Time to maintain your Aikido weapons

Time to maintain your Aikido weapons

If you have Aikido weapons now is a good time to give them a little TLC. I did mine today. Don’t they look lovely?


Give them a check over for splinters and cracks. Lightly sand out any rough spots, sanding in the direction of the grain of the wood. Then give them a light coat of oil. You can use mineral oil if you have some but I often use olive oil from the kitchen. Today I used a beeswax and mineral oil paste that I picked up a few years ago. Oiling helps the wood to stay moist which will reduce splintering. Apply a thin coat and leave it for a few minutes, then wipe off any excess and give it a rub so that it’s nice and shiny. Click Aikido Weapons Maintenance for more information about this.

When you’re done and the weapons are nice and dry, try some solo weapons techniques! I ran through Jo Solo #1, Happo Giri – basic and advanced, and the kaze arashi ryu tanto solo. If you can’t find a place to practice outside, try doing tanto techniques inside. A short piece of dowel can also stand in for a bokken or a jo for inside practice. There are a few videos for weapons techniques on our website at Weapons Syllabus and Videos and many more on the internet!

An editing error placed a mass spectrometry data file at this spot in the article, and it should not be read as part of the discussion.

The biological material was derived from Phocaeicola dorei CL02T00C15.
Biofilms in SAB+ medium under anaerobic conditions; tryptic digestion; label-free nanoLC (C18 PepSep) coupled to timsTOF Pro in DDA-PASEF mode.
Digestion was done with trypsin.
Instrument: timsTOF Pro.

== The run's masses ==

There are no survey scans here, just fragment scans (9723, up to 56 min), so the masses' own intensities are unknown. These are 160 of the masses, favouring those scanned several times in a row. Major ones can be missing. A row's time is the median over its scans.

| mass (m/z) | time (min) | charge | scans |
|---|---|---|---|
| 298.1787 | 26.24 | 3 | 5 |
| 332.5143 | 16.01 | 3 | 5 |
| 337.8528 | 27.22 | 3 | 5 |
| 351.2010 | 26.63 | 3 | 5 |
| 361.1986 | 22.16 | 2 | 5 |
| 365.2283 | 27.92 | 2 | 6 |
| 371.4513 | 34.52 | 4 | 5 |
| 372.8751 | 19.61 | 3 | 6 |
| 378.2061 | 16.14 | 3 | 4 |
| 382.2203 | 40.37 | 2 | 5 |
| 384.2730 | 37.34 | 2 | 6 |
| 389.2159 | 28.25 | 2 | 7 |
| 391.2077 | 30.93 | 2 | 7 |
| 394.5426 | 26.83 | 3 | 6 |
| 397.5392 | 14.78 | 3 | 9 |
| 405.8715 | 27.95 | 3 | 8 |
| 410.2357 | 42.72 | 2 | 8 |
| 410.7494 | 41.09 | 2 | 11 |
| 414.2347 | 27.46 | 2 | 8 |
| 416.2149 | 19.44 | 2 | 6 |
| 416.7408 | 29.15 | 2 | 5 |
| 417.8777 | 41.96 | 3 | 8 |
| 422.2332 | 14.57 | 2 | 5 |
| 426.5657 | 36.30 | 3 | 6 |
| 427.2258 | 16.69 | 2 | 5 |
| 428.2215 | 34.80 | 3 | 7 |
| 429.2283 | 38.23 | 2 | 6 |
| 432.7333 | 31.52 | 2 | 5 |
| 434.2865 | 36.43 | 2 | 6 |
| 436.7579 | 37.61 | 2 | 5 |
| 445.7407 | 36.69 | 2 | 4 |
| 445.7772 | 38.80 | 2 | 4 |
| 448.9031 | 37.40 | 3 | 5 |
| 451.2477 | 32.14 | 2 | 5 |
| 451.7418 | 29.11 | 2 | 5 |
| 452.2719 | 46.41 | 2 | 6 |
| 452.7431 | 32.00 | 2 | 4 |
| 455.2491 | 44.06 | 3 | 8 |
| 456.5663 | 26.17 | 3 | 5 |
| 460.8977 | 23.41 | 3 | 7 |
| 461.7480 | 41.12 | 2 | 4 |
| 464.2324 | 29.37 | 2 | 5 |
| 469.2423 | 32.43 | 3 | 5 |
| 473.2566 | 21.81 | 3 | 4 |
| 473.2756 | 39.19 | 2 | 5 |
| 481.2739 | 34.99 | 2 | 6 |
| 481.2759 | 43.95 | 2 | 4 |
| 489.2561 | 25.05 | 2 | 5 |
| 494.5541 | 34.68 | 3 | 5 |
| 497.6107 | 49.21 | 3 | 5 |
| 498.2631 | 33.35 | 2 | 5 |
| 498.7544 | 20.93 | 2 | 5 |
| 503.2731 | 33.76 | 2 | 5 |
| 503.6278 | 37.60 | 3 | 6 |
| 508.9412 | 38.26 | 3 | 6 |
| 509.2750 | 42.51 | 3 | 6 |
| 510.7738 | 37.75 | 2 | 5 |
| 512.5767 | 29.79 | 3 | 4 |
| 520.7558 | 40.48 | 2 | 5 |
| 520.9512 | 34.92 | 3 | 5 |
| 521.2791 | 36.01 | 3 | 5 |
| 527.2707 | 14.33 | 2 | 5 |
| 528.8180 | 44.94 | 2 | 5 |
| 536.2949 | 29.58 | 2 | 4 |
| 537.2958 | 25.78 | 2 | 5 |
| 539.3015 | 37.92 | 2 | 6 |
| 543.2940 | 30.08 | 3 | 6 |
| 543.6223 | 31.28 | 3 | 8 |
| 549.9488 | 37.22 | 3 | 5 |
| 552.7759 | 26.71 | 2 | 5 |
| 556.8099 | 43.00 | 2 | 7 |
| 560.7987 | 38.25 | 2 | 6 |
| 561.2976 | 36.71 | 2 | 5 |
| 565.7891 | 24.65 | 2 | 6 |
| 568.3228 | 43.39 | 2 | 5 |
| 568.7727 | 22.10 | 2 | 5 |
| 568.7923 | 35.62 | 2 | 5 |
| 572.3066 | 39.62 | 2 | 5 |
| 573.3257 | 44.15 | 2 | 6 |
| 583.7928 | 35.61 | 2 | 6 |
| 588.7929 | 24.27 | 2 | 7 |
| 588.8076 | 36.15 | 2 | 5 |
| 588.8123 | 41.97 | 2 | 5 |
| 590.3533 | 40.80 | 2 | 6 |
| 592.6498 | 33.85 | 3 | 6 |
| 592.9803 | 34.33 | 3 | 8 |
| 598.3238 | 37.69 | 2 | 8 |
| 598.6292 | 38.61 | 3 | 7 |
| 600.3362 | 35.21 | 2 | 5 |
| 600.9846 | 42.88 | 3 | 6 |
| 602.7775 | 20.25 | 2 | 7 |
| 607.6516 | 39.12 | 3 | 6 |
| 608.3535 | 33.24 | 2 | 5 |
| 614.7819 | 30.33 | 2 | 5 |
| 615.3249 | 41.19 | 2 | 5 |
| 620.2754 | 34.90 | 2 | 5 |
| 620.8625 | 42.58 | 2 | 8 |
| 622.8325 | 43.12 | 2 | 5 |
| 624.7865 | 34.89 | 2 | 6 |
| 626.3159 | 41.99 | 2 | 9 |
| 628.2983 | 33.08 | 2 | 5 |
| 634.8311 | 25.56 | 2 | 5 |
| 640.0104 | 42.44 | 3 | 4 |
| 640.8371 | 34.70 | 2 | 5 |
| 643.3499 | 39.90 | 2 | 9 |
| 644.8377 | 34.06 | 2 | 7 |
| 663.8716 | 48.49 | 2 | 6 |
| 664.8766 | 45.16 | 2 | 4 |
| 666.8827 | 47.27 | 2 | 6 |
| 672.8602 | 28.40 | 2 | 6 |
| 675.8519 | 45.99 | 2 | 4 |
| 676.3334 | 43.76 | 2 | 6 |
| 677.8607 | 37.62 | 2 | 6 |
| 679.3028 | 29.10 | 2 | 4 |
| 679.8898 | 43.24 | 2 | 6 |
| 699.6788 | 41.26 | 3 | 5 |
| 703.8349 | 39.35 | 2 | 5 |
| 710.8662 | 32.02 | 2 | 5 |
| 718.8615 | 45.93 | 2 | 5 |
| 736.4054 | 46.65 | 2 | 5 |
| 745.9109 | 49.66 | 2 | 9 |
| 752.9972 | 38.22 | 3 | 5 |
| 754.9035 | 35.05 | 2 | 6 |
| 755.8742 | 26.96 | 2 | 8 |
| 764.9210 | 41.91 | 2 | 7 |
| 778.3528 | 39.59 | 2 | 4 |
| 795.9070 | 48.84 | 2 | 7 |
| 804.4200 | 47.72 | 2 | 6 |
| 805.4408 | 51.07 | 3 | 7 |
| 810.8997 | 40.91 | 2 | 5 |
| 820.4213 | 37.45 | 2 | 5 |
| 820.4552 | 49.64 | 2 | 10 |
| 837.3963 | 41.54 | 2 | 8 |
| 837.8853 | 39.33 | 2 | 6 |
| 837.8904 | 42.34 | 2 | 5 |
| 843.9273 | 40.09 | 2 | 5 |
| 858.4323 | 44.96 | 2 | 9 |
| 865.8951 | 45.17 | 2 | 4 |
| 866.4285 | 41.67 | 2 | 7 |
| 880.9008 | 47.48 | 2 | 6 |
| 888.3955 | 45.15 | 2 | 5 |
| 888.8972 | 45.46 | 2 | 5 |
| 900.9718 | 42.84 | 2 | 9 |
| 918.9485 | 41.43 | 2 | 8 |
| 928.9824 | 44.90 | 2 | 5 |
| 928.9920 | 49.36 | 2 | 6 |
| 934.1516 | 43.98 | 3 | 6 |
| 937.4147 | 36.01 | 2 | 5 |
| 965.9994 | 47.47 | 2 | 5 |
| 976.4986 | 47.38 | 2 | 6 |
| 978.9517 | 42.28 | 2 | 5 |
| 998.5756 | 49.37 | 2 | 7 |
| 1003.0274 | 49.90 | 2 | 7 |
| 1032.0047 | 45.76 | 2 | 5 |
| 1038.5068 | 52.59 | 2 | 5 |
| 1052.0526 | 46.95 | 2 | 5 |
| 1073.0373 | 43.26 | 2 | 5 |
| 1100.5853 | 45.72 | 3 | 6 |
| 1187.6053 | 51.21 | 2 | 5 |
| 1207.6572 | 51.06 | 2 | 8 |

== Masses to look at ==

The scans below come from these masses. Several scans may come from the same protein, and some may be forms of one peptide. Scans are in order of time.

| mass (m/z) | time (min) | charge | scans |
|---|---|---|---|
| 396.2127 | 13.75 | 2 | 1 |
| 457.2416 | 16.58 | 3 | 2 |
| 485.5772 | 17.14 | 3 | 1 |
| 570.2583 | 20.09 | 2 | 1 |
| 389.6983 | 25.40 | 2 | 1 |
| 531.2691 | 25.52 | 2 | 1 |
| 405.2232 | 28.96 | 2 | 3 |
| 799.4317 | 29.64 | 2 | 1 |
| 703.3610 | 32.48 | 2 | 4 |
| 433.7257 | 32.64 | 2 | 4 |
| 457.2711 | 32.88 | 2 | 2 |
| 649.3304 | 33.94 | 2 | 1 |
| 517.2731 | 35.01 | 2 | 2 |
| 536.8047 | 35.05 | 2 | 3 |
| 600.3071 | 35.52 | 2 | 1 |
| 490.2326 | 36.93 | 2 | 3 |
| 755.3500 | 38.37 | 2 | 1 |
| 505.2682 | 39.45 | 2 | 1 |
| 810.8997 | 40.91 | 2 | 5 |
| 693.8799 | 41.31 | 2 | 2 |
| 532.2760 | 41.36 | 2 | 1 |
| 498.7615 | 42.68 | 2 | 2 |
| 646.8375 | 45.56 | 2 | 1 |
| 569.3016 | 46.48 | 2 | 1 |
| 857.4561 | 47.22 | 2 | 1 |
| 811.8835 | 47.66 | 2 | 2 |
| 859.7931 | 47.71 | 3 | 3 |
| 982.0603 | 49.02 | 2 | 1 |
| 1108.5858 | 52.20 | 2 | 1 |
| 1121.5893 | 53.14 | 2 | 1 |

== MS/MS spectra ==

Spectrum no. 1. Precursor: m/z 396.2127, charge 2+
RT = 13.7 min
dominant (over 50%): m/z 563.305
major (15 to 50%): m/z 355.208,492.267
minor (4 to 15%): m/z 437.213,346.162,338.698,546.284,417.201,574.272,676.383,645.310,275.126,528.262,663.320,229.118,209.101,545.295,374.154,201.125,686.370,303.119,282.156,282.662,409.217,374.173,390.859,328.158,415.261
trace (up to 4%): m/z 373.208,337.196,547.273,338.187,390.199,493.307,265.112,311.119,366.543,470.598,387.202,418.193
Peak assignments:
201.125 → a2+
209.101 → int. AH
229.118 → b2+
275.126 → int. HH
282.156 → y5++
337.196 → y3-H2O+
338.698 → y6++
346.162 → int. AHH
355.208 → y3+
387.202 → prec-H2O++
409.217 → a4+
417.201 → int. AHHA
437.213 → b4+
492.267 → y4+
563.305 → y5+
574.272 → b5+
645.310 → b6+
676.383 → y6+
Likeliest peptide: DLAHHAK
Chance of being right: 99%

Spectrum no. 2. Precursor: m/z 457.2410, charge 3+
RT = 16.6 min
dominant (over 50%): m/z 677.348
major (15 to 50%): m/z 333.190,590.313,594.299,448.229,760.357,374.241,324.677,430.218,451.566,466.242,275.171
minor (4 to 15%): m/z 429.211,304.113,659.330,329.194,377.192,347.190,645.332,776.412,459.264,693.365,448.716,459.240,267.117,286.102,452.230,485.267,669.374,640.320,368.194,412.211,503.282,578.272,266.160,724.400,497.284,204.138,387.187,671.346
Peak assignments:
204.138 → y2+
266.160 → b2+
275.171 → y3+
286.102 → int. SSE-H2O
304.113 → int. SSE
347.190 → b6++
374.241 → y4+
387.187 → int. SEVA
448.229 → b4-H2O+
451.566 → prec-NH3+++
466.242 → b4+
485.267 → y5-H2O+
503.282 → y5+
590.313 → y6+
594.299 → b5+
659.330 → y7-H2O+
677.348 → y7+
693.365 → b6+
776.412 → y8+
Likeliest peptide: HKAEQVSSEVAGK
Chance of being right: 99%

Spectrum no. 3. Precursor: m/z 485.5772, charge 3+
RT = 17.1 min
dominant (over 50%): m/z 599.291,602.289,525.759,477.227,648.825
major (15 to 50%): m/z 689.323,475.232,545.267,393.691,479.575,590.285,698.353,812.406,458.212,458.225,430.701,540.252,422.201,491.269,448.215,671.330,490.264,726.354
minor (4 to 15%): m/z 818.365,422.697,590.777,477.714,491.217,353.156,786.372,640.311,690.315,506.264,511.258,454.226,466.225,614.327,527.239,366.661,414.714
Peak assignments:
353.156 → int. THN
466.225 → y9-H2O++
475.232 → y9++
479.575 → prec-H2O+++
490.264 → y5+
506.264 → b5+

Six Week Challenge

Six Week Challenge

I’ve said it before and I’ll say it again. If you are new to Aikido, attend weapons classes. Why? Because all Aikido techniques have a basis in weapons. If you’re new, the most critical aspect of weapons training that will impact your comfort level with Aikido is kamae. Kamae is not just the way we stand before we do a technique. It is the stance in which we are ready. Ready for whatever comes next. We are focused, and ready to act. When you stand in kamae with a bokken, your sword is drawn. You are committed to action. You mean business. But even if you don’t feel all that focused just yet, holding the weapon will alter your kamae in subtle ways. You will feel more need to put weight in your back leg in order to offset the weight that is projected from your hands. When you lift the bokken and strike, you will also need to push your weight down through your hips to maintain your balance. Maintaining your own balance while upsetting your partner’s balance is how Aikido works.

While our regular classes do include some weapons techniques, spending a full class dedicated to weapons practise will improve your comfort level enormously. You should especially do this if you find weapons forms frustratingly complicated or confusing. Even if you are not new to Aikido (black belts included!) weapons training can still improve your Aikido. It’s a chance to practice beginner’s mind. Pretend you don’t know anything and learn how to move your body differently. Your arms are now three feet longer and can no longer grasp your opponent. How do you make this work for you?  Energy flows differently when you have a weapon in your hands. It comes from movement, flow and balance rather than muscle strength.

I encourage you to make a commitment. Pick a Tuesday or Saturday weapons class and commit to attending for six weeks. Try techniques with bokken, tanto and jo if you can, and most of all, practise, practise, practise!